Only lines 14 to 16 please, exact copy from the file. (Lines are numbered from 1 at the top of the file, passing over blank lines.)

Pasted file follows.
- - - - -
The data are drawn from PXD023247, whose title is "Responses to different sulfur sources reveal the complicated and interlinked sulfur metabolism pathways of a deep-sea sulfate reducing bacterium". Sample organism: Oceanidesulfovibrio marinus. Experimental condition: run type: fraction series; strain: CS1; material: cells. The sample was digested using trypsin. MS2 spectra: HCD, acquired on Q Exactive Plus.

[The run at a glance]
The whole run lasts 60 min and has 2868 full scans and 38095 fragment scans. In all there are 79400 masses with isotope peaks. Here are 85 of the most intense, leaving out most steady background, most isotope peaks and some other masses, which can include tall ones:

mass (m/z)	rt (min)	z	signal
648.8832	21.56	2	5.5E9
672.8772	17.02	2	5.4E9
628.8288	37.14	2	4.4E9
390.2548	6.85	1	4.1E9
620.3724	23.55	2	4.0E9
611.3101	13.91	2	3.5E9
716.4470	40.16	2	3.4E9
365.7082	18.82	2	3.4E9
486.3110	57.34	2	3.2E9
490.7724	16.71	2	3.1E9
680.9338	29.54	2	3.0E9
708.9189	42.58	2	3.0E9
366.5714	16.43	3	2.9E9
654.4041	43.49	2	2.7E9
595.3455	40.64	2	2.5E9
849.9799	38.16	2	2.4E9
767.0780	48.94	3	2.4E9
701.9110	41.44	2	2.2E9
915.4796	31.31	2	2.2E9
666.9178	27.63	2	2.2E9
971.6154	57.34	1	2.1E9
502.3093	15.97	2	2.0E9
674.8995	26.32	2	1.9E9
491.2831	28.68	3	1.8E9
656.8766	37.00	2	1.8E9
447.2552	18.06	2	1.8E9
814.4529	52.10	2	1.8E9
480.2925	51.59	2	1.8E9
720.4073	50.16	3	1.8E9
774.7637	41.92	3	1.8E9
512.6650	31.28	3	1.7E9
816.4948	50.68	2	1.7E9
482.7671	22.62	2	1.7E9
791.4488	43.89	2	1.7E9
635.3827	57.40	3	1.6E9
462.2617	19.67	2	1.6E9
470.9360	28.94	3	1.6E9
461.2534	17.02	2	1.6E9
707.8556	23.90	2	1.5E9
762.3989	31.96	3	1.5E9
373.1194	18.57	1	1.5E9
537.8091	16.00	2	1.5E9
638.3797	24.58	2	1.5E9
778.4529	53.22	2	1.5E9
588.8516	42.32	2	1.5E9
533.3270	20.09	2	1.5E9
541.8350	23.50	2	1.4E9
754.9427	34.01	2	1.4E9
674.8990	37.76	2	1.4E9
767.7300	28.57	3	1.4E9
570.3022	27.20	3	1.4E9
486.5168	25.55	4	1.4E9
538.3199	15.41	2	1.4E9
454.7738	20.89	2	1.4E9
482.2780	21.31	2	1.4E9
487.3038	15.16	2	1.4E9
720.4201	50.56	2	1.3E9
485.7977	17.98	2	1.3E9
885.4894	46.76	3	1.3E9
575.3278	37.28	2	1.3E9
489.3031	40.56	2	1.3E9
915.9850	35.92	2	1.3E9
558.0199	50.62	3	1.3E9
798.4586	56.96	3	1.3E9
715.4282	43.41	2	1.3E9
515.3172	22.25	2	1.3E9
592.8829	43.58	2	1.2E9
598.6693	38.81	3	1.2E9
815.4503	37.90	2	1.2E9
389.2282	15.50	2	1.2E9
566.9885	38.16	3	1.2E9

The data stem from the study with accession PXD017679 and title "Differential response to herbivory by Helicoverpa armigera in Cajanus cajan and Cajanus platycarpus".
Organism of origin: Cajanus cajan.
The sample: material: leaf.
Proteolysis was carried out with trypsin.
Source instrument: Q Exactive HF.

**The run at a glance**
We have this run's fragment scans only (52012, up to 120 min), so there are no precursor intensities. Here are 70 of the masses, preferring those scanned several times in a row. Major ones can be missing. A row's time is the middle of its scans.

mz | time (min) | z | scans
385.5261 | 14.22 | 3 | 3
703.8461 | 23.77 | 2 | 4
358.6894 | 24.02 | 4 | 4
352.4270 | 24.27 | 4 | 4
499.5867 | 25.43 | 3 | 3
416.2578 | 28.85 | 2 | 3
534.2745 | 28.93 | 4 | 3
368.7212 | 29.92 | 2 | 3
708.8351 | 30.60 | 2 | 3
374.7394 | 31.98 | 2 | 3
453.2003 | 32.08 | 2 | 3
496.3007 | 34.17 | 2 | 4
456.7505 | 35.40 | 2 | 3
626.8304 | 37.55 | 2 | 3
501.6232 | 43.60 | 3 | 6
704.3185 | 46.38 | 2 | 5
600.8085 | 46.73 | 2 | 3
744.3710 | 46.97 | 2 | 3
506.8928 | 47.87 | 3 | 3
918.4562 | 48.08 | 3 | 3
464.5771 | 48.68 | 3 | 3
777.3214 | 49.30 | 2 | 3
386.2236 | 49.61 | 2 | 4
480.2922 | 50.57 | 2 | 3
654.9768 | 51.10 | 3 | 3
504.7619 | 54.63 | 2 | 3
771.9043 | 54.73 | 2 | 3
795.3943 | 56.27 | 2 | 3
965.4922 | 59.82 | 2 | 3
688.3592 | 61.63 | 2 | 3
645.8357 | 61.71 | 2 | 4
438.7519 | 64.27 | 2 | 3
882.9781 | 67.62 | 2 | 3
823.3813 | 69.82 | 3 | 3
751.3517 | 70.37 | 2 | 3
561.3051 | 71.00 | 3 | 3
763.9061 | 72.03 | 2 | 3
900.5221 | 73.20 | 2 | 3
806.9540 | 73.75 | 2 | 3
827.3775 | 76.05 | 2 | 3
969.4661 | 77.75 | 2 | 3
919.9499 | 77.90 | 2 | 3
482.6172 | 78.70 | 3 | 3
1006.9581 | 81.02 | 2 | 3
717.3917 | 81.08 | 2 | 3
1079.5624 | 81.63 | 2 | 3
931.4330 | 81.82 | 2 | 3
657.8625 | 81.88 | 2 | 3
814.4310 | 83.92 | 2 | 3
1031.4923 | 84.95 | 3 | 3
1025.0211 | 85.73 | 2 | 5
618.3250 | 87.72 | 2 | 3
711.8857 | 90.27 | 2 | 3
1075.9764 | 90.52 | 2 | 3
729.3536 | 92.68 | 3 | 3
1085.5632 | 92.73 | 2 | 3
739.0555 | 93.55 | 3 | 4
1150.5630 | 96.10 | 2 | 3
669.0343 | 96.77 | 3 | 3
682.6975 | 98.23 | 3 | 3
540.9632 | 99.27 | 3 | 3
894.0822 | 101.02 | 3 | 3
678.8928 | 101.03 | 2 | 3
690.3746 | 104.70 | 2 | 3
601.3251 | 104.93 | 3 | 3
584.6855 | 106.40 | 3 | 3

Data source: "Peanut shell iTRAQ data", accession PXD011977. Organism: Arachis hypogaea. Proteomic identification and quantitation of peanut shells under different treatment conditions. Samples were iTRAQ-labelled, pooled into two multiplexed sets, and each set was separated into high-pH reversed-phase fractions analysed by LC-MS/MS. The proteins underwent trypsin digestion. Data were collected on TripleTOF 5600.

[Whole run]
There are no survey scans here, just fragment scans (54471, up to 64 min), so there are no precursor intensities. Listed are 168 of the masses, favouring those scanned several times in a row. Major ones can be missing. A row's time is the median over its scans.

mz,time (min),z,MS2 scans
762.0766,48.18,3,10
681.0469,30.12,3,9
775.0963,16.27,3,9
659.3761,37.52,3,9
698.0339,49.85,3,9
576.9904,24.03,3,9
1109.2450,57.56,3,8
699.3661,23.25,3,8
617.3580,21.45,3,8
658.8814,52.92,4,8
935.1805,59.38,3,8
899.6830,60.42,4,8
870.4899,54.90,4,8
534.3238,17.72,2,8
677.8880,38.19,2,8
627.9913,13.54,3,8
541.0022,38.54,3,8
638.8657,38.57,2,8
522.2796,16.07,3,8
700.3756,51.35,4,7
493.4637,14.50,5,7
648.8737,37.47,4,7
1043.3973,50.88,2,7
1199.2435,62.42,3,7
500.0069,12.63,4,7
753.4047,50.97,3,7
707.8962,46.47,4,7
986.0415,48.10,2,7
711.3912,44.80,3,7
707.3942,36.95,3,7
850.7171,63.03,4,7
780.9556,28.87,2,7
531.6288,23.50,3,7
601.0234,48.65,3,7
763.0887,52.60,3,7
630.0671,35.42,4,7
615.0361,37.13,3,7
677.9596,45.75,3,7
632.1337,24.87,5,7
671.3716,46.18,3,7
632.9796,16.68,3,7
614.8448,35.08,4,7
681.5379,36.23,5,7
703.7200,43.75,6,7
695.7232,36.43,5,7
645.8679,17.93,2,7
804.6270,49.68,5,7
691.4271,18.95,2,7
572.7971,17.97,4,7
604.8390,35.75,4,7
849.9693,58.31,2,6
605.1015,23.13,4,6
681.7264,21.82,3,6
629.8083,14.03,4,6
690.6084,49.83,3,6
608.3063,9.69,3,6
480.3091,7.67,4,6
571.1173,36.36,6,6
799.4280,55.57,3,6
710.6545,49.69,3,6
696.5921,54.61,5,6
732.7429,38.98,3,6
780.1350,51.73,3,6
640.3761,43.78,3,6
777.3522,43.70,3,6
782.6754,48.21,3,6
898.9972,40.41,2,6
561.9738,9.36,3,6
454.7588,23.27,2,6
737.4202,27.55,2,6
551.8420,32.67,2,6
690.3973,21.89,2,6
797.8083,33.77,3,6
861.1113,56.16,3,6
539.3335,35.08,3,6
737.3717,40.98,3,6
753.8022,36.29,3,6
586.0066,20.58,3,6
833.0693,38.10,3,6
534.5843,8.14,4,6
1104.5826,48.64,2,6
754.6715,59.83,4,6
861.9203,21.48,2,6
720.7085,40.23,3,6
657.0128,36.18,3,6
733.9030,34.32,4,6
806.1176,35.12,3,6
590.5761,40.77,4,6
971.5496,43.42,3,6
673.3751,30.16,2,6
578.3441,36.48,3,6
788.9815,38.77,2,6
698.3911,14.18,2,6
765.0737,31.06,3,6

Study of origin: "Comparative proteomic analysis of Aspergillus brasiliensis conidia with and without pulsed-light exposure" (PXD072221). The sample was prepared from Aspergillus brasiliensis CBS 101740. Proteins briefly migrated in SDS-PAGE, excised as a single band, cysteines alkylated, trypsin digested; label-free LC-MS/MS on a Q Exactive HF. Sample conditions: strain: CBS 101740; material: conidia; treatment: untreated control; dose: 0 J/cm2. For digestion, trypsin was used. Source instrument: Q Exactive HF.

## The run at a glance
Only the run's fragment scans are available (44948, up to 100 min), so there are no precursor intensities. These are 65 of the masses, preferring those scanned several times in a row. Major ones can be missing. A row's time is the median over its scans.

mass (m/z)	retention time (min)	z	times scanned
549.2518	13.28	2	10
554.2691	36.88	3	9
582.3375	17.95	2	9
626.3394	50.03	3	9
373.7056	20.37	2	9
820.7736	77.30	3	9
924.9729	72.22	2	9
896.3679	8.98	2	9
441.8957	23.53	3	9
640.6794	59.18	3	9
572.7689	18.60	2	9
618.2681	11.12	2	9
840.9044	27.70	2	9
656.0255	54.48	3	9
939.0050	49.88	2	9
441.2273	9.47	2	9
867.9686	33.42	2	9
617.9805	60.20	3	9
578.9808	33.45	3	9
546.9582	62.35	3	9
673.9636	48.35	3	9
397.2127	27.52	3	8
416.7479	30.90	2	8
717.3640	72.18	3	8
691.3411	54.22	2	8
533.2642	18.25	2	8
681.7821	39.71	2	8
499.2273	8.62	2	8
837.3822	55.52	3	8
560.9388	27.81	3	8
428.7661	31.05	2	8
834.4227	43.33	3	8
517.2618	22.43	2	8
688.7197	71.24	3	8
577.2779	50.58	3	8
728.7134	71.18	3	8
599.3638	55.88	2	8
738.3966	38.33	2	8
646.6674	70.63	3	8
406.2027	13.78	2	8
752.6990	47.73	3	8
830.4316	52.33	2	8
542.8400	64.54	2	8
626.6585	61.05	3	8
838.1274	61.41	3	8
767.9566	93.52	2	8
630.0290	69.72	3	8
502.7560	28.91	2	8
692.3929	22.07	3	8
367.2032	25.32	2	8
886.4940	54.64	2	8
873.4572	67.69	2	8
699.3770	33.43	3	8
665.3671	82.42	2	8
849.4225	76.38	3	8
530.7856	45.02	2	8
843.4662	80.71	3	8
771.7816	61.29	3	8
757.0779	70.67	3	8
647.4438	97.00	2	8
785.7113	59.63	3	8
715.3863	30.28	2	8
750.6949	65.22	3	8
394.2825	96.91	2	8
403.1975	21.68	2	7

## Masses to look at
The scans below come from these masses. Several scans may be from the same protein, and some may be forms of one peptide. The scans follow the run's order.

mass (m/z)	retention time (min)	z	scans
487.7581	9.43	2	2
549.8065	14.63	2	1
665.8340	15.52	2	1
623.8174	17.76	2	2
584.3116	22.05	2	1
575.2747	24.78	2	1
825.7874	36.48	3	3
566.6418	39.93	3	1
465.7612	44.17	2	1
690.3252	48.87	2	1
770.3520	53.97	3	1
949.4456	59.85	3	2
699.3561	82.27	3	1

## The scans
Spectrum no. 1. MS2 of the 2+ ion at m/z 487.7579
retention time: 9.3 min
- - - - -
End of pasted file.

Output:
490.7724	16.71	2	3.1E9
680.9338	29.54	2	3.0E9
708.9189	42.58	2	3.0E9